In 10th century Denmark there was a king by the name of Harold Bluetooth and he was widely credited with bringing together a disjointed kingdom and helping the various Viking tribes begin the conversion to Christianity. You might be wondering what on earth that has to do with Bluetooth technology today, but the technology was actually named after him. Bluetooth technology was created as a way of allowing various different communication technologies to connect with one another. In the same way Harold Bluetooth brought those Danish fiefdoms together, Bluetooth technology has brought our various devices together over the last 20 years.
While the name of Bluetooth was first coined around 1997 the technology was actually invented at the end of the 80s. Needless to say it’s come a long way since that time and the Bluetooth that was used in 1997 is very different from the technology we use today. In this article we take a closer look at the evolution of Bluetooth technology and how it’s made our lives easier.
Bluetooth 1.0 and Its Variations
The first Bluetooth standard was referred to as Bluetooth 1.0 and introduced the capability of two devices to communicate together without wires over the radio spectrum. Without getting too technical, suffice it to say it made our lives a lot more convenient. This was a revolutionary standard in its day and it allowed us to connect two devices together, such as a cell phone and a laptop, for the purpose of exchanging basic information. These devices worked pretty well, but the data exchange rate was limited to 1 Mbps – not bad at the time but archaic by today’s standards.
Bluetooth 2.0 and Its Variations
Bluetooth 1.0 remained the go-to standard for several years until it was replaced in 2004 by Bluetooth 2.0. This new standard made several improvements; most notably it allowed for something called EDR, or an Enhanced Data Rate. With this new standard it was now possible to exchange data between two different devices at a rate of up to three Mbps, which had the bonus effect of reducing a lot of frustration over slow data rate transfers. This type of technology also uses lower power consumption, which quite simply means it doesn’t drain your battery as fast while being used.
Bluetooth 3.0 and Its Variations
While Bluetooth 2.0 is still being used in many devices today improvements have been made and have been introduced into many devices. Bluetooth 3.0 vastly improved the potential for data transfer between two devices by linking up with another radio technology called 802.11. When Bluetooth is running in conjunction with this technology it’s capable of achieving data rate transfers of up to 24 Mbps. At these types of rates there’s a lot less potential for lost information such as you might experience from time to time when your song appears to cut out over a Bluetooth device. If you haven’t understood the reason to switch to a device with a newer Bluetooth standard this fact may convince you. There’s nothing more annoying than listening to music or a phone call or over a Bluetooth device and having to put up with the sound cutting in and out.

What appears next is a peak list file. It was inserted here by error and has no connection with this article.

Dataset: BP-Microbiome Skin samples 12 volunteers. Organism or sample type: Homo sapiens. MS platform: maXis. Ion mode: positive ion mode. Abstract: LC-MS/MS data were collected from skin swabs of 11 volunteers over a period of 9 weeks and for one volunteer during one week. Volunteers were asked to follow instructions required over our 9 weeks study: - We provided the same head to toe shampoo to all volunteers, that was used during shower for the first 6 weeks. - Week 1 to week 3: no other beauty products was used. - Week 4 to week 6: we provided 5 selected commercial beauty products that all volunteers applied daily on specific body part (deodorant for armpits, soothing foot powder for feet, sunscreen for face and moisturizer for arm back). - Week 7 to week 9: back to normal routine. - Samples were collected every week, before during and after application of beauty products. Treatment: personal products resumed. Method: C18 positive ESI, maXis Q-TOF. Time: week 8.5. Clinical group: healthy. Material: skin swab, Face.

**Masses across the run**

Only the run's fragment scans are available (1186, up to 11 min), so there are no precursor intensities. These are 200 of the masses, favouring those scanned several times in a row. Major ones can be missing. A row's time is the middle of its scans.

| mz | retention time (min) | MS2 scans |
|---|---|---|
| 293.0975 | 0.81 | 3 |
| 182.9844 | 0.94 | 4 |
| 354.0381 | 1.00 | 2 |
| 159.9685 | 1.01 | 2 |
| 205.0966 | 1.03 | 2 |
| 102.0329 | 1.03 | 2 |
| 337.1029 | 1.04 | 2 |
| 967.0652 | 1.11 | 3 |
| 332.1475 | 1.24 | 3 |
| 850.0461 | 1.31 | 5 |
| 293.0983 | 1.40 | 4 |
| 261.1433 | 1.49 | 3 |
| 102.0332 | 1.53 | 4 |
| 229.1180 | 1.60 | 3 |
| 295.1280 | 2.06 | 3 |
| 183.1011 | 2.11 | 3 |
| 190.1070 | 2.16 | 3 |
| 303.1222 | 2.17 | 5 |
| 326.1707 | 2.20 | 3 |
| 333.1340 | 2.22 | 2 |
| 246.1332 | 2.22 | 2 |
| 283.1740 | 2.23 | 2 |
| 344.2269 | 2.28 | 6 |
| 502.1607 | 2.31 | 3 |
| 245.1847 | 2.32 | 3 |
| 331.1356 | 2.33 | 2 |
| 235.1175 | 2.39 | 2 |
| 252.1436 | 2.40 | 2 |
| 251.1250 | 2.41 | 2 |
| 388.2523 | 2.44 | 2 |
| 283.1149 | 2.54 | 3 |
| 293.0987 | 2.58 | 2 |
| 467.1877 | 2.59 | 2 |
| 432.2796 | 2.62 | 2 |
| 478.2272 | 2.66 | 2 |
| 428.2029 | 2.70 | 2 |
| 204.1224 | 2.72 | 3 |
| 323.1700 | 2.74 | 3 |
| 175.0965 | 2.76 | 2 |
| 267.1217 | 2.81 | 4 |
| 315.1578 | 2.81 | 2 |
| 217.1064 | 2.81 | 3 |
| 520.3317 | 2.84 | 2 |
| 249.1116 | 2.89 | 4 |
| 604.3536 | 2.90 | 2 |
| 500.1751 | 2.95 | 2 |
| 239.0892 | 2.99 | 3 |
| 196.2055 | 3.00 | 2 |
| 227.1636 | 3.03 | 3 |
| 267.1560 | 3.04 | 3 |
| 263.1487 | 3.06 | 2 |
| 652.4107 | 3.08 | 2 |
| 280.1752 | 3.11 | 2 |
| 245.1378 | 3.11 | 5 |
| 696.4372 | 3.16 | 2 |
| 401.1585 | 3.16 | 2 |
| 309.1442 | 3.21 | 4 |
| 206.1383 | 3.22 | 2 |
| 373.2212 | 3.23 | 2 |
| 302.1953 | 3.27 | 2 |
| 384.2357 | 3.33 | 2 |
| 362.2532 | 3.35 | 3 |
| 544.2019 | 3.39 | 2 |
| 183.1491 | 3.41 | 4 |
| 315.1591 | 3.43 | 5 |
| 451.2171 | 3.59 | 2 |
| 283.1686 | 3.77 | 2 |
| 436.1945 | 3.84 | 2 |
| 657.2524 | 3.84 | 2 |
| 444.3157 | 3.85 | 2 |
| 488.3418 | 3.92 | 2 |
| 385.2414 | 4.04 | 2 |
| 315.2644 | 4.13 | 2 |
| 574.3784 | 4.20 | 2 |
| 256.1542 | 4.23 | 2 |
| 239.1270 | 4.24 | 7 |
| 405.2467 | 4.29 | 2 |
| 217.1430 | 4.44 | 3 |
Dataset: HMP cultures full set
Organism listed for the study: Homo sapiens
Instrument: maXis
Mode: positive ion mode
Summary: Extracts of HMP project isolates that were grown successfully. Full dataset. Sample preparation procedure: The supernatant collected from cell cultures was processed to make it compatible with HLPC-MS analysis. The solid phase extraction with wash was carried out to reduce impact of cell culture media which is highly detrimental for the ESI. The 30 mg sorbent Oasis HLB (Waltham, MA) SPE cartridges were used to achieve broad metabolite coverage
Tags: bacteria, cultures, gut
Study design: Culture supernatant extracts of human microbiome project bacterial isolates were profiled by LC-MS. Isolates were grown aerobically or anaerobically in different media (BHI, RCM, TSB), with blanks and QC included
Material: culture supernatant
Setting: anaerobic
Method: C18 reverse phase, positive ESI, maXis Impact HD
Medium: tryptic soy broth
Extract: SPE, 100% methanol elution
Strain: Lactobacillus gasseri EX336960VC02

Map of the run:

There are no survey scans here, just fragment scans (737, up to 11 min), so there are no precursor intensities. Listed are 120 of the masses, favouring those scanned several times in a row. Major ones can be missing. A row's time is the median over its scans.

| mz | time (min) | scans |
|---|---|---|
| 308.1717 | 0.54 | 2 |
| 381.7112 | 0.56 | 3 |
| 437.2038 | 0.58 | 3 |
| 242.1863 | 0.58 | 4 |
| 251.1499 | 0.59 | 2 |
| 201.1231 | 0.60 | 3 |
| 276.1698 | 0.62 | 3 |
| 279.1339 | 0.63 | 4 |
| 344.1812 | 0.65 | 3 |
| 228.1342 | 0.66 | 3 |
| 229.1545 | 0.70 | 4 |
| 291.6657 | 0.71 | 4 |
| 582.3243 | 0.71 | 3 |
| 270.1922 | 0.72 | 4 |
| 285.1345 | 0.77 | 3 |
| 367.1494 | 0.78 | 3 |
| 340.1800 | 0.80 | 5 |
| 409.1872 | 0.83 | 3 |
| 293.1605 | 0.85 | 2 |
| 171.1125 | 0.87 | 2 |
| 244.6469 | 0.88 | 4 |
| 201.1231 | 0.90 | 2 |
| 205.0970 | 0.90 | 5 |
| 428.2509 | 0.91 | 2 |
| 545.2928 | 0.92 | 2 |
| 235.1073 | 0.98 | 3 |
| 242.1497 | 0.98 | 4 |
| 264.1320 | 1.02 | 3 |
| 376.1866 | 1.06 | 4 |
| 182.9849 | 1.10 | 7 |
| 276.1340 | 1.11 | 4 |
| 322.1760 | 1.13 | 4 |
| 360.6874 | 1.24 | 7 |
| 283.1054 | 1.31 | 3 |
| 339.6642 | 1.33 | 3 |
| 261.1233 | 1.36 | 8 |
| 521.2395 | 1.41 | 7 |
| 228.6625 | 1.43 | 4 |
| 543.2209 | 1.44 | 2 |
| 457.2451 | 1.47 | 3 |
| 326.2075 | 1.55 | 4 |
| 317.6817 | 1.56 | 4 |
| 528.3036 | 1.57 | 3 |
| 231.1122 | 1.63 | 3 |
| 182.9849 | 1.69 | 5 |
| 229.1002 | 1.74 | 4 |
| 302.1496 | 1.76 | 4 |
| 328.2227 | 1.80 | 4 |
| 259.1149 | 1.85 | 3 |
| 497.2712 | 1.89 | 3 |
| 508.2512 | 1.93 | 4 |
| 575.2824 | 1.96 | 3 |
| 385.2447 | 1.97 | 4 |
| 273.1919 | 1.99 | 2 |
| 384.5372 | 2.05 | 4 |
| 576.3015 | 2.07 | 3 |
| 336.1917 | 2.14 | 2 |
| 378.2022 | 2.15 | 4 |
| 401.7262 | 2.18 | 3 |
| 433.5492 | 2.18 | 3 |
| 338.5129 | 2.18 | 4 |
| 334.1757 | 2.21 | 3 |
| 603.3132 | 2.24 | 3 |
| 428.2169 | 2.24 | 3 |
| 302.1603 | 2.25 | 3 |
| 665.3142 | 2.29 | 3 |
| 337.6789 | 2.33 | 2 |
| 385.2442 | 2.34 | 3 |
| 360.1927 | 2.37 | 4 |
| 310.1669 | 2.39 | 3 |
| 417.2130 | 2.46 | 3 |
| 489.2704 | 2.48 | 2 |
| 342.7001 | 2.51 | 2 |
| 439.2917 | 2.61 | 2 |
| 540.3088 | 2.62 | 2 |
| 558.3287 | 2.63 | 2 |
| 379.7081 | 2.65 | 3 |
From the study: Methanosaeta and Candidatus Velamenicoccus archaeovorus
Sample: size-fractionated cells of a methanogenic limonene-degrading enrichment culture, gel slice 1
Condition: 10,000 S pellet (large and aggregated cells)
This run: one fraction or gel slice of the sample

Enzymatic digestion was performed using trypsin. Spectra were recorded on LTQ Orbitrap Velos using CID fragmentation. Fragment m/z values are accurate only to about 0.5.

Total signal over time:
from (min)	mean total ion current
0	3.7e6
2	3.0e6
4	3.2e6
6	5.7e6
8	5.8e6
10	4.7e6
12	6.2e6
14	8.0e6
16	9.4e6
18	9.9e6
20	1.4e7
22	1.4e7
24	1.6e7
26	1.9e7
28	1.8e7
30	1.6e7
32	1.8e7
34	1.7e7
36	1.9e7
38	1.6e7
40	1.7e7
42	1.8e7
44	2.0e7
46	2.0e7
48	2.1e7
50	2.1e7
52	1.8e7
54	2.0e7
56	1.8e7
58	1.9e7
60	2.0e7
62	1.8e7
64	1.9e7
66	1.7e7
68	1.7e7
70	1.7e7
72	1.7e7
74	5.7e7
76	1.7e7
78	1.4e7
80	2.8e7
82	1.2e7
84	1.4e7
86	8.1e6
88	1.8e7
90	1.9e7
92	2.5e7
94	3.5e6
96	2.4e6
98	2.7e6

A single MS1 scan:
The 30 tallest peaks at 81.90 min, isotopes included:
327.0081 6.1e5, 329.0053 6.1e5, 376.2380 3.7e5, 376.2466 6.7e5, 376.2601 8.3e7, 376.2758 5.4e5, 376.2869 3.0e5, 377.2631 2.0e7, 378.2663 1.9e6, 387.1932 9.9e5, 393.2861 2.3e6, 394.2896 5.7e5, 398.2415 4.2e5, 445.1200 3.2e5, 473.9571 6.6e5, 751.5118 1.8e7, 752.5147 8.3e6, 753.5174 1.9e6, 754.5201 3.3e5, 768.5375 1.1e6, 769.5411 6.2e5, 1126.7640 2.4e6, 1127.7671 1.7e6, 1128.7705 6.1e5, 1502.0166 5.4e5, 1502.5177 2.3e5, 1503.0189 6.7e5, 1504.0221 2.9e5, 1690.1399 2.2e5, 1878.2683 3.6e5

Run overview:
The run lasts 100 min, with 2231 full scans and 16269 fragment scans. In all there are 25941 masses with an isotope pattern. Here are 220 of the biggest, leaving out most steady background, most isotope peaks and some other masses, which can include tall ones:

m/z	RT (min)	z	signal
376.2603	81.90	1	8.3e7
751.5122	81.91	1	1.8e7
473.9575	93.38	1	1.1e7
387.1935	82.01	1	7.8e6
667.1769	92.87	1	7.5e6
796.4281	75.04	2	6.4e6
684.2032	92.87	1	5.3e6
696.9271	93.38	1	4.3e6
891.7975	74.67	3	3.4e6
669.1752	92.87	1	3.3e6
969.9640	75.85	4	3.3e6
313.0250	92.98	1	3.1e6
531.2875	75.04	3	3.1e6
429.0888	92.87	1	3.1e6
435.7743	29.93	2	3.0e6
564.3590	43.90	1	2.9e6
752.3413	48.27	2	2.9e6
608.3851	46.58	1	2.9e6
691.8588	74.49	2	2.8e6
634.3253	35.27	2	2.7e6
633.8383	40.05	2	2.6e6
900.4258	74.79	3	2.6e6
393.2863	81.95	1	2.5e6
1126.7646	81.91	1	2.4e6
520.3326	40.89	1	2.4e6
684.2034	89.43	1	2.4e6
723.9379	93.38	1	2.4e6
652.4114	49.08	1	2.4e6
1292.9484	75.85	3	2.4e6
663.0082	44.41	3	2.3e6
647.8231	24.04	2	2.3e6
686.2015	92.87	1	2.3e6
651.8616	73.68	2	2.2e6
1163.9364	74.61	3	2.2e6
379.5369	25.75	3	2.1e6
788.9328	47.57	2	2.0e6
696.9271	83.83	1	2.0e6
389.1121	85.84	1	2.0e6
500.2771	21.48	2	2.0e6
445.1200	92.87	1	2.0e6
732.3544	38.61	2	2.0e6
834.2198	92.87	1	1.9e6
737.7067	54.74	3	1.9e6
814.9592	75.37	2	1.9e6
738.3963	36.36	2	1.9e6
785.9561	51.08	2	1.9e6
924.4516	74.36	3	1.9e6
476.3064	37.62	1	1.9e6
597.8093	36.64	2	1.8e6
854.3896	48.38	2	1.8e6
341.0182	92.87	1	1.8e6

Bluetooth 4.0 and Its Variations
If you’re thinking that Bluetooth couldn’t get much better beyond the Bluetooth 3.0 we’ve already discussed above, you’d be surprised to know that there is a new standard called Bluetooth 4.0 and its variations. Why should you consider upgrading to a device with Bluetooth 4.0? Well there’s actually a very good reason – Bluetooth 4.0 introduces the capability to collect and interact with data from low energy sources which are used in things such as heart rate monitors, and thermometers. If you’re an active individual then this Bluetooth standard will likely be very interesting to you as you can quickly check your heart rate on a compatible device after an intense workout.
While it may be hard to imagine where Bluetooth technology will go next the one thing we’ve learned with modern technology is that it’s always improving. Bluetooth has come a long way over the years and now offers excellent speeds and connections to various different devices that make our lives easier, but I’ve no doubt that these standards will continue to change and evolve. It truly is an exciting world we live in and while I can’t tell you where Bluetooth technology will go to next, I can tell you that I look forward to finding out.